ticle or the heating temperature will relate to an article which has been heated to a temperature, or to the temperature, at which the coating material being used will not adhere to such article without the use of an electrostatic charge. When a heated article is coated with an electrostatically charged powder, a coating of three to four times the thickness of the coatings on cold parts can be obtained. Further, masking may be readily obtained by using cold masking fixtures. The term cold masking fixtures as used herein refers to masking fixtures which are at a temperature below that of the heated part. In general, it is preferred that such masking fixtures be at room temperature since no pre-heating or chilling is required to obtain the benefits of this invention. The charged particles will not adhere as firmly to the fixtures and can be readily removed by a low pressure air jet. If desired, the fixture can be removed prior to the baking without disturbing the adjacent coating, since the adjacent coating adheres firmly to the heated article and thus is not removed with the fixture.

It has also been discovered that the low temperature used in this method allows a much greater latitude in the use of masking material than is possible with fluid bed techniques. For example, when masking tape is used in a fluid bed the tape adhesive becomes very soft and is difficult to remove. Also the heat of the article causes the powder to fuse to the masking tape, making it difiicult to remove without damaging the adjacent coating. Similar problems do not arise at the temperatures used in this invention.

FIGURE 1 of the drawing shows a flow diagram of the preferred steps used in the method of this invention. As is shown in FIG. 1, the article to be coated is first heated to a temperature which is below the fusion temperature of the powder to be applied. Then, if desired, masking fixtures are applied to the article to those areas where coatings are not desirable. After the article has been masked, electrostatically charged powder is sprayed over the entire article. After coating with the electrostatic powder the fixture or fixtures are then removed from the article, thereby leaving the electrostatically charged powdered coating over all areas of the article which is desired to be coated. The article is then placed in a baking oven and is baked to a temperature above the fusion temperature of the powder, such that the powder will coalesce and form a continuous coating over all portions of the article which it is desired to coat. Thus, as will be apparent, by means of the method of this invention electrostatic powdered coatings may be applied to articles which provide a continuous, smooth coating over the entire sur- 1 face of the article where such coatings are desired.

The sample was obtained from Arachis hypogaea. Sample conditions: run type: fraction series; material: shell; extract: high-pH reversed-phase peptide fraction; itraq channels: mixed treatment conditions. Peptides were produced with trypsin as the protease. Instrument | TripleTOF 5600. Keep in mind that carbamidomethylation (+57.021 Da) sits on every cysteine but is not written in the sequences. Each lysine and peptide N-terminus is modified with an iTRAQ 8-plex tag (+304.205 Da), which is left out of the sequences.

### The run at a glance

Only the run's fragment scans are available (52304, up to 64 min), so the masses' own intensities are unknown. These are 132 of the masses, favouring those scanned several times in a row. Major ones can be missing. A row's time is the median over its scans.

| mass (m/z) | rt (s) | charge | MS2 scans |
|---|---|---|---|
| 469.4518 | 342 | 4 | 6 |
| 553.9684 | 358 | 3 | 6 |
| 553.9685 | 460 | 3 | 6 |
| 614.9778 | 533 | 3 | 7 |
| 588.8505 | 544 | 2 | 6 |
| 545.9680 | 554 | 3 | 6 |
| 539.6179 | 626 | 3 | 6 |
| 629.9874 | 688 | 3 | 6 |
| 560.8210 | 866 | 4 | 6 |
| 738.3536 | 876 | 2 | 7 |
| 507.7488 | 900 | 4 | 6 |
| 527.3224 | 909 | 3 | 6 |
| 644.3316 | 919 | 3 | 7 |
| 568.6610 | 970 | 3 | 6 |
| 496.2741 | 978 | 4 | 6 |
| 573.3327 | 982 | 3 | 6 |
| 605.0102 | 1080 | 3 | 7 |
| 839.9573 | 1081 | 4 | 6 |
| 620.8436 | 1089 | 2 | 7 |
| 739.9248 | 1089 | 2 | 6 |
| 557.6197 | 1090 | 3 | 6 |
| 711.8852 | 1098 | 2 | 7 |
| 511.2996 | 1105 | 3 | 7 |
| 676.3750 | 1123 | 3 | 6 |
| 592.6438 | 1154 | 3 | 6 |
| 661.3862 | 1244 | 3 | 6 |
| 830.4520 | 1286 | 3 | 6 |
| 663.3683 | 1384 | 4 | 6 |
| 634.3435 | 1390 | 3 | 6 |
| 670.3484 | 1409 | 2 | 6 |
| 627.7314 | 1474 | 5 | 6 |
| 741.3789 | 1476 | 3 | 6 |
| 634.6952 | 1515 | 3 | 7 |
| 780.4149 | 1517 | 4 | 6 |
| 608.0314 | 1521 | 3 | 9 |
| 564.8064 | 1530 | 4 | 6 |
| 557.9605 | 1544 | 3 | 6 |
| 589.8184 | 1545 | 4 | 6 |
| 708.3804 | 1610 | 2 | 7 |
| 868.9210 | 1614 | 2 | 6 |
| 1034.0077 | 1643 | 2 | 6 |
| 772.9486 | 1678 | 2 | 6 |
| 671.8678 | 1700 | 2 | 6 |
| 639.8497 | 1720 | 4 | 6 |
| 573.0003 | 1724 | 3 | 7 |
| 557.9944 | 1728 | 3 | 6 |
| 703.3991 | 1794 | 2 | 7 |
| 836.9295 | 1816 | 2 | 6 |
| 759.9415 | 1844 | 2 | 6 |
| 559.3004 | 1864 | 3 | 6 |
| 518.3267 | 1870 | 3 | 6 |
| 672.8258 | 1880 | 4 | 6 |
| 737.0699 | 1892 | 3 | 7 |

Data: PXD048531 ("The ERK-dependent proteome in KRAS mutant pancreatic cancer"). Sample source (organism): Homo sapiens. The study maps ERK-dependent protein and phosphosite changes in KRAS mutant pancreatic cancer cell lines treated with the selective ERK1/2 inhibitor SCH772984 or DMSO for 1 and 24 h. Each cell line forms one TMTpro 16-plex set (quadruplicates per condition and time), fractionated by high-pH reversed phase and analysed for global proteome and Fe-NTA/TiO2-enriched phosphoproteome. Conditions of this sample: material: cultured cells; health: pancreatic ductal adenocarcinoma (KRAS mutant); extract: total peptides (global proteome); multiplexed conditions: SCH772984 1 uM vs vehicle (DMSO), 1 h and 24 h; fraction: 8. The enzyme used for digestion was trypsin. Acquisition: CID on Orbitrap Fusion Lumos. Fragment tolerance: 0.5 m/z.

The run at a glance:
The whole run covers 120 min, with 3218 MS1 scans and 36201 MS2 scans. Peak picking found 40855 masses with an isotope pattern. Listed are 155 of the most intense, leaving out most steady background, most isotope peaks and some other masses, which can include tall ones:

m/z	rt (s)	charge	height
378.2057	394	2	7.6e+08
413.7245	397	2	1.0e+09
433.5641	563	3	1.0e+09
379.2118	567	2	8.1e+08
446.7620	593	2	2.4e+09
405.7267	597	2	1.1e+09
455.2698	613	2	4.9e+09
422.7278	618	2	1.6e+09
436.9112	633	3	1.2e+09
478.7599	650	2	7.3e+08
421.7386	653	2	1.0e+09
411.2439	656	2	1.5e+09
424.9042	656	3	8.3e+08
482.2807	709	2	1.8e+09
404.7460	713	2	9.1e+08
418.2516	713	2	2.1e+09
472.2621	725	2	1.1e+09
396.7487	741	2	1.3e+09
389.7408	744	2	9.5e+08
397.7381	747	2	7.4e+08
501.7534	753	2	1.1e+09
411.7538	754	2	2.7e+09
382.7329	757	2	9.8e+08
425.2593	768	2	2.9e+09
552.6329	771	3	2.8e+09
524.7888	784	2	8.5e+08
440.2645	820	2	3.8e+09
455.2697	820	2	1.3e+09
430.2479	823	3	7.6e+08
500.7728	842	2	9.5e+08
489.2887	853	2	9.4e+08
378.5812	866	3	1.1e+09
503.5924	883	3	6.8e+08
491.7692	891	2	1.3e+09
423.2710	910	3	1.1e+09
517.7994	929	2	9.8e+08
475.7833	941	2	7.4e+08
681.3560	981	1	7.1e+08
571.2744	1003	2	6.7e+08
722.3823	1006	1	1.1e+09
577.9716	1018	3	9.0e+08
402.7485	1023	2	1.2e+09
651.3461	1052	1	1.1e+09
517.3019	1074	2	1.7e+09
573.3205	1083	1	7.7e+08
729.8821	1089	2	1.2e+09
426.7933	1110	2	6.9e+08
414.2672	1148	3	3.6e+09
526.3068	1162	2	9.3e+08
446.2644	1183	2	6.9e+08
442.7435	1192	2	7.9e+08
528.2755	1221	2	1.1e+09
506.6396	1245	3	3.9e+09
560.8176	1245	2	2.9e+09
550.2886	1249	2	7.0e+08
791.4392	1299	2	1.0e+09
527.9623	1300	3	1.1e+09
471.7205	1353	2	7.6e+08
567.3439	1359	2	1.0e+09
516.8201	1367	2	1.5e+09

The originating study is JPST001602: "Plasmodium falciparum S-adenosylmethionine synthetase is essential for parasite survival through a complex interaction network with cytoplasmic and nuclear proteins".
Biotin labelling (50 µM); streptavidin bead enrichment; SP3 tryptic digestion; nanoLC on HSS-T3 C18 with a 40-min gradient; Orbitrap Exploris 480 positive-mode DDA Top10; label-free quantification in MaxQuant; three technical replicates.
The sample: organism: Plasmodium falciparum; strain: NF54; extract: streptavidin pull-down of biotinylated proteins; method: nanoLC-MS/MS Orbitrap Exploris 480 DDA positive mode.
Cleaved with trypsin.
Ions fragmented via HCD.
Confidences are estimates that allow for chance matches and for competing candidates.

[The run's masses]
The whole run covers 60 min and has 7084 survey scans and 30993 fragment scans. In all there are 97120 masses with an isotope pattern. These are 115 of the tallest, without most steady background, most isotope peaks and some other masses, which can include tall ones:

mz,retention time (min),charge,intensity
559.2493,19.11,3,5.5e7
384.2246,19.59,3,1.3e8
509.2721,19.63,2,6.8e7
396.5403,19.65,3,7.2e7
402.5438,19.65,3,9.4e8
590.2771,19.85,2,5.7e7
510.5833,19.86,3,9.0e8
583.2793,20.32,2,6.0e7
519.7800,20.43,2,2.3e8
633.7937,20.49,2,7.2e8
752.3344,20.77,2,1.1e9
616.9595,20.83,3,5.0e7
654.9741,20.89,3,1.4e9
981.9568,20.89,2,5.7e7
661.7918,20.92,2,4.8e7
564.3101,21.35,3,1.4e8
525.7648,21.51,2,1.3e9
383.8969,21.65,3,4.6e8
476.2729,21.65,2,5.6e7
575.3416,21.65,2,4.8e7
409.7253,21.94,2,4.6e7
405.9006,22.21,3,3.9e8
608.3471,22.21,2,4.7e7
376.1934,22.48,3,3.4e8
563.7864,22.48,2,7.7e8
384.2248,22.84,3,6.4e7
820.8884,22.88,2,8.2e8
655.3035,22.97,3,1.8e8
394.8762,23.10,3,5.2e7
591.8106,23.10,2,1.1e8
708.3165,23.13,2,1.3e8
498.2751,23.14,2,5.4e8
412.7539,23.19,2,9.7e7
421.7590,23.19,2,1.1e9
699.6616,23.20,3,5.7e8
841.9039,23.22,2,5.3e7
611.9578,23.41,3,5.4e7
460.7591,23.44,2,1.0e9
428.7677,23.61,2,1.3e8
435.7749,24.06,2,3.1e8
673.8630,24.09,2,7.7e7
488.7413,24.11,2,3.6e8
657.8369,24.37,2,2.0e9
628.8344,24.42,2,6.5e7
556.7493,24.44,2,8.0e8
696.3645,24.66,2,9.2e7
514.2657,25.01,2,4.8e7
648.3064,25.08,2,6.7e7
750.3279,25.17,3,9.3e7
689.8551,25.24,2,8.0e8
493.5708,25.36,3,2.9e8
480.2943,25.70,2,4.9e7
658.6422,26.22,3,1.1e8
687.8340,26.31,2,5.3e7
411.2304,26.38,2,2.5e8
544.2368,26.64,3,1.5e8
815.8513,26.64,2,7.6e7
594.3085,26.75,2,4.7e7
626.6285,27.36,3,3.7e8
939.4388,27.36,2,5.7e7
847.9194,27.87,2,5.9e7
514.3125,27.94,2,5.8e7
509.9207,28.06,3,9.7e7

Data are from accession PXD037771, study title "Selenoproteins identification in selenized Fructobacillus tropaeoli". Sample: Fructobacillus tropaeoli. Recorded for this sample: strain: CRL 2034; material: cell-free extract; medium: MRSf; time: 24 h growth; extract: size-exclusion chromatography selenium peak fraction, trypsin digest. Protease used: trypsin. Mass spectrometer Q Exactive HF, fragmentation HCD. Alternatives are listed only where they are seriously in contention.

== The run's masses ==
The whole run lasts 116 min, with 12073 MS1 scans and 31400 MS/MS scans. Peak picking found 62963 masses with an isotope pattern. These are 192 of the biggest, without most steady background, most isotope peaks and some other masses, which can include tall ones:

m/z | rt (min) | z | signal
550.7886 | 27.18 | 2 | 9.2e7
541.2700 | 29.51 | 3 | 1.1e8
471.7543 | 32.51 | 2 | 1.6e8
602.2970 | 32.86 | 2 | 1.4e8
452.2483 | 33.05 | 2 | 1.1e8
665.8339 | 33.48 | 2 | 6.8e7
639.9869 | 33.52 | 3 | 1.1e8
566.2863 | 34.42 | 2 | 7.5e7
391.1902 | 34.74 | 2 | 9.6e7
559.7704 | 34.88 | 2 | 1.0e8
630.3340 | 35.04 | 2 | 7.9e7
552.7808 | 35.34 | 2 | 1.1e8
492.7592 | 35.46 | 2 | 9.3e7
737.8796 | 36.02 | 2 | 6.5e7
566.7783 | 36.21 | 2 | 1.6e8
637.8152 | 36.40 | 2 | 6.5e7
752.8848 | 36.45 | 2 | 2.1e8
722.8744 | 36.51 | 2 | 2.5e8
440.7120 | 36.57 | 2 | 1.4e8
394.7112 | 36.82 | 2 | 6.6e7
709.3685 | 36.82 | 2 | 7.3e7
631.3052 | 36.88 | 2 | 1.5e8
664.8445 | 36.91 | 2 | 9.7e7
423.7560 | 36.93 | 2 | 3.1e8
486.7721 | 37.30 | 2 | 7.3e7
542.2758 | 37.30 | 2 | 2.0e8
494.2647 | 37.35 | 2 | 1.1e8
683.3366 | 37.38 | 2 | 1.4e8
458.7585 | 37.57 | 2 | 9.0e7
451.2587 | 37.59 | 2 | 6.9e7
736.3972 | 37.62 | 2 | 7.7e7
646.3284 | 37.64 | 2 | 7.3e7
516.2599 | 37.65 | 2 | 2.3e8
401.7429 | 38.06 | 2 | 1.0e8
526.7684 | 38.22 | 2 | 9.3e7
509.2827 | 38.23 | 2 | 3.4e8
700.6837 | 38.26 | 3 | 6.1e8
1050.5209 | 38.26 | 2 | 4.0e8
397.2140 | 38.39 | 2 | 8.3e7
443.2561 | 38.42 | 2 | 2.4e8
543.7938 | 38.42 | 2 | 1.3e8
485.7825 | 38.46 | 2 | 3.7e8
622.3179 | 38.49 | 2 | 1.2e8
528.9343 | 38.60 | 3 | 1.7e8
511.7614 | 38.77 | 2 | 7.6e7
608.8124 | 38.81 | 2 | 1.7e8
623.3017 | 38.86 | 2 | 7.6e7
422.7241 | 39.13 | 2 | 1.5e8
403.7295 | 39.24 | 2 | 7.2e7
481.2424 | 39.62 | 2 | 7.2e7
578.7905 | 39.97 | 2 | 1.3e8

Referring now to FIG. 2 of the drawing, there is shown in diagrammatic fashion apparatus for use in the preferred embodiment of this invention. As is shown in FIG. 2, a spray gun is provided for spraying powdered material on an article 12 to be coated. The spray gun 10 is connected by means of a hose 14 to a container 16 which contains the powdered material to be applied to the article 12. Also connected to spray gun 10 is an air line 18 from an air supply 20 which provides air to the gun to draw powder from the container 16 through hose 14 and cause such powder to be sprayed from the nozzle 22 to the article 12, as indicated. In order to provide an electrostatic charge to the powder material a power supply 24 is provided which is connected to the spray gun As indicated in the drawing, the power supply is grounded as shown, and the article 12 to be coated is also grounded. In general, the grounding is provided by grounding of the carrier or trolley 28 on which the article 12 is carried by means of a hook member 30, as is indicated. As will be understood by means of the trolley 28 articles 12 may be carried from a pre-heating oven (not shown) to the spraying area as indicated in the drawing, and after spraying may then be carried to a baking oven (not shown) for baking of the coating on the article.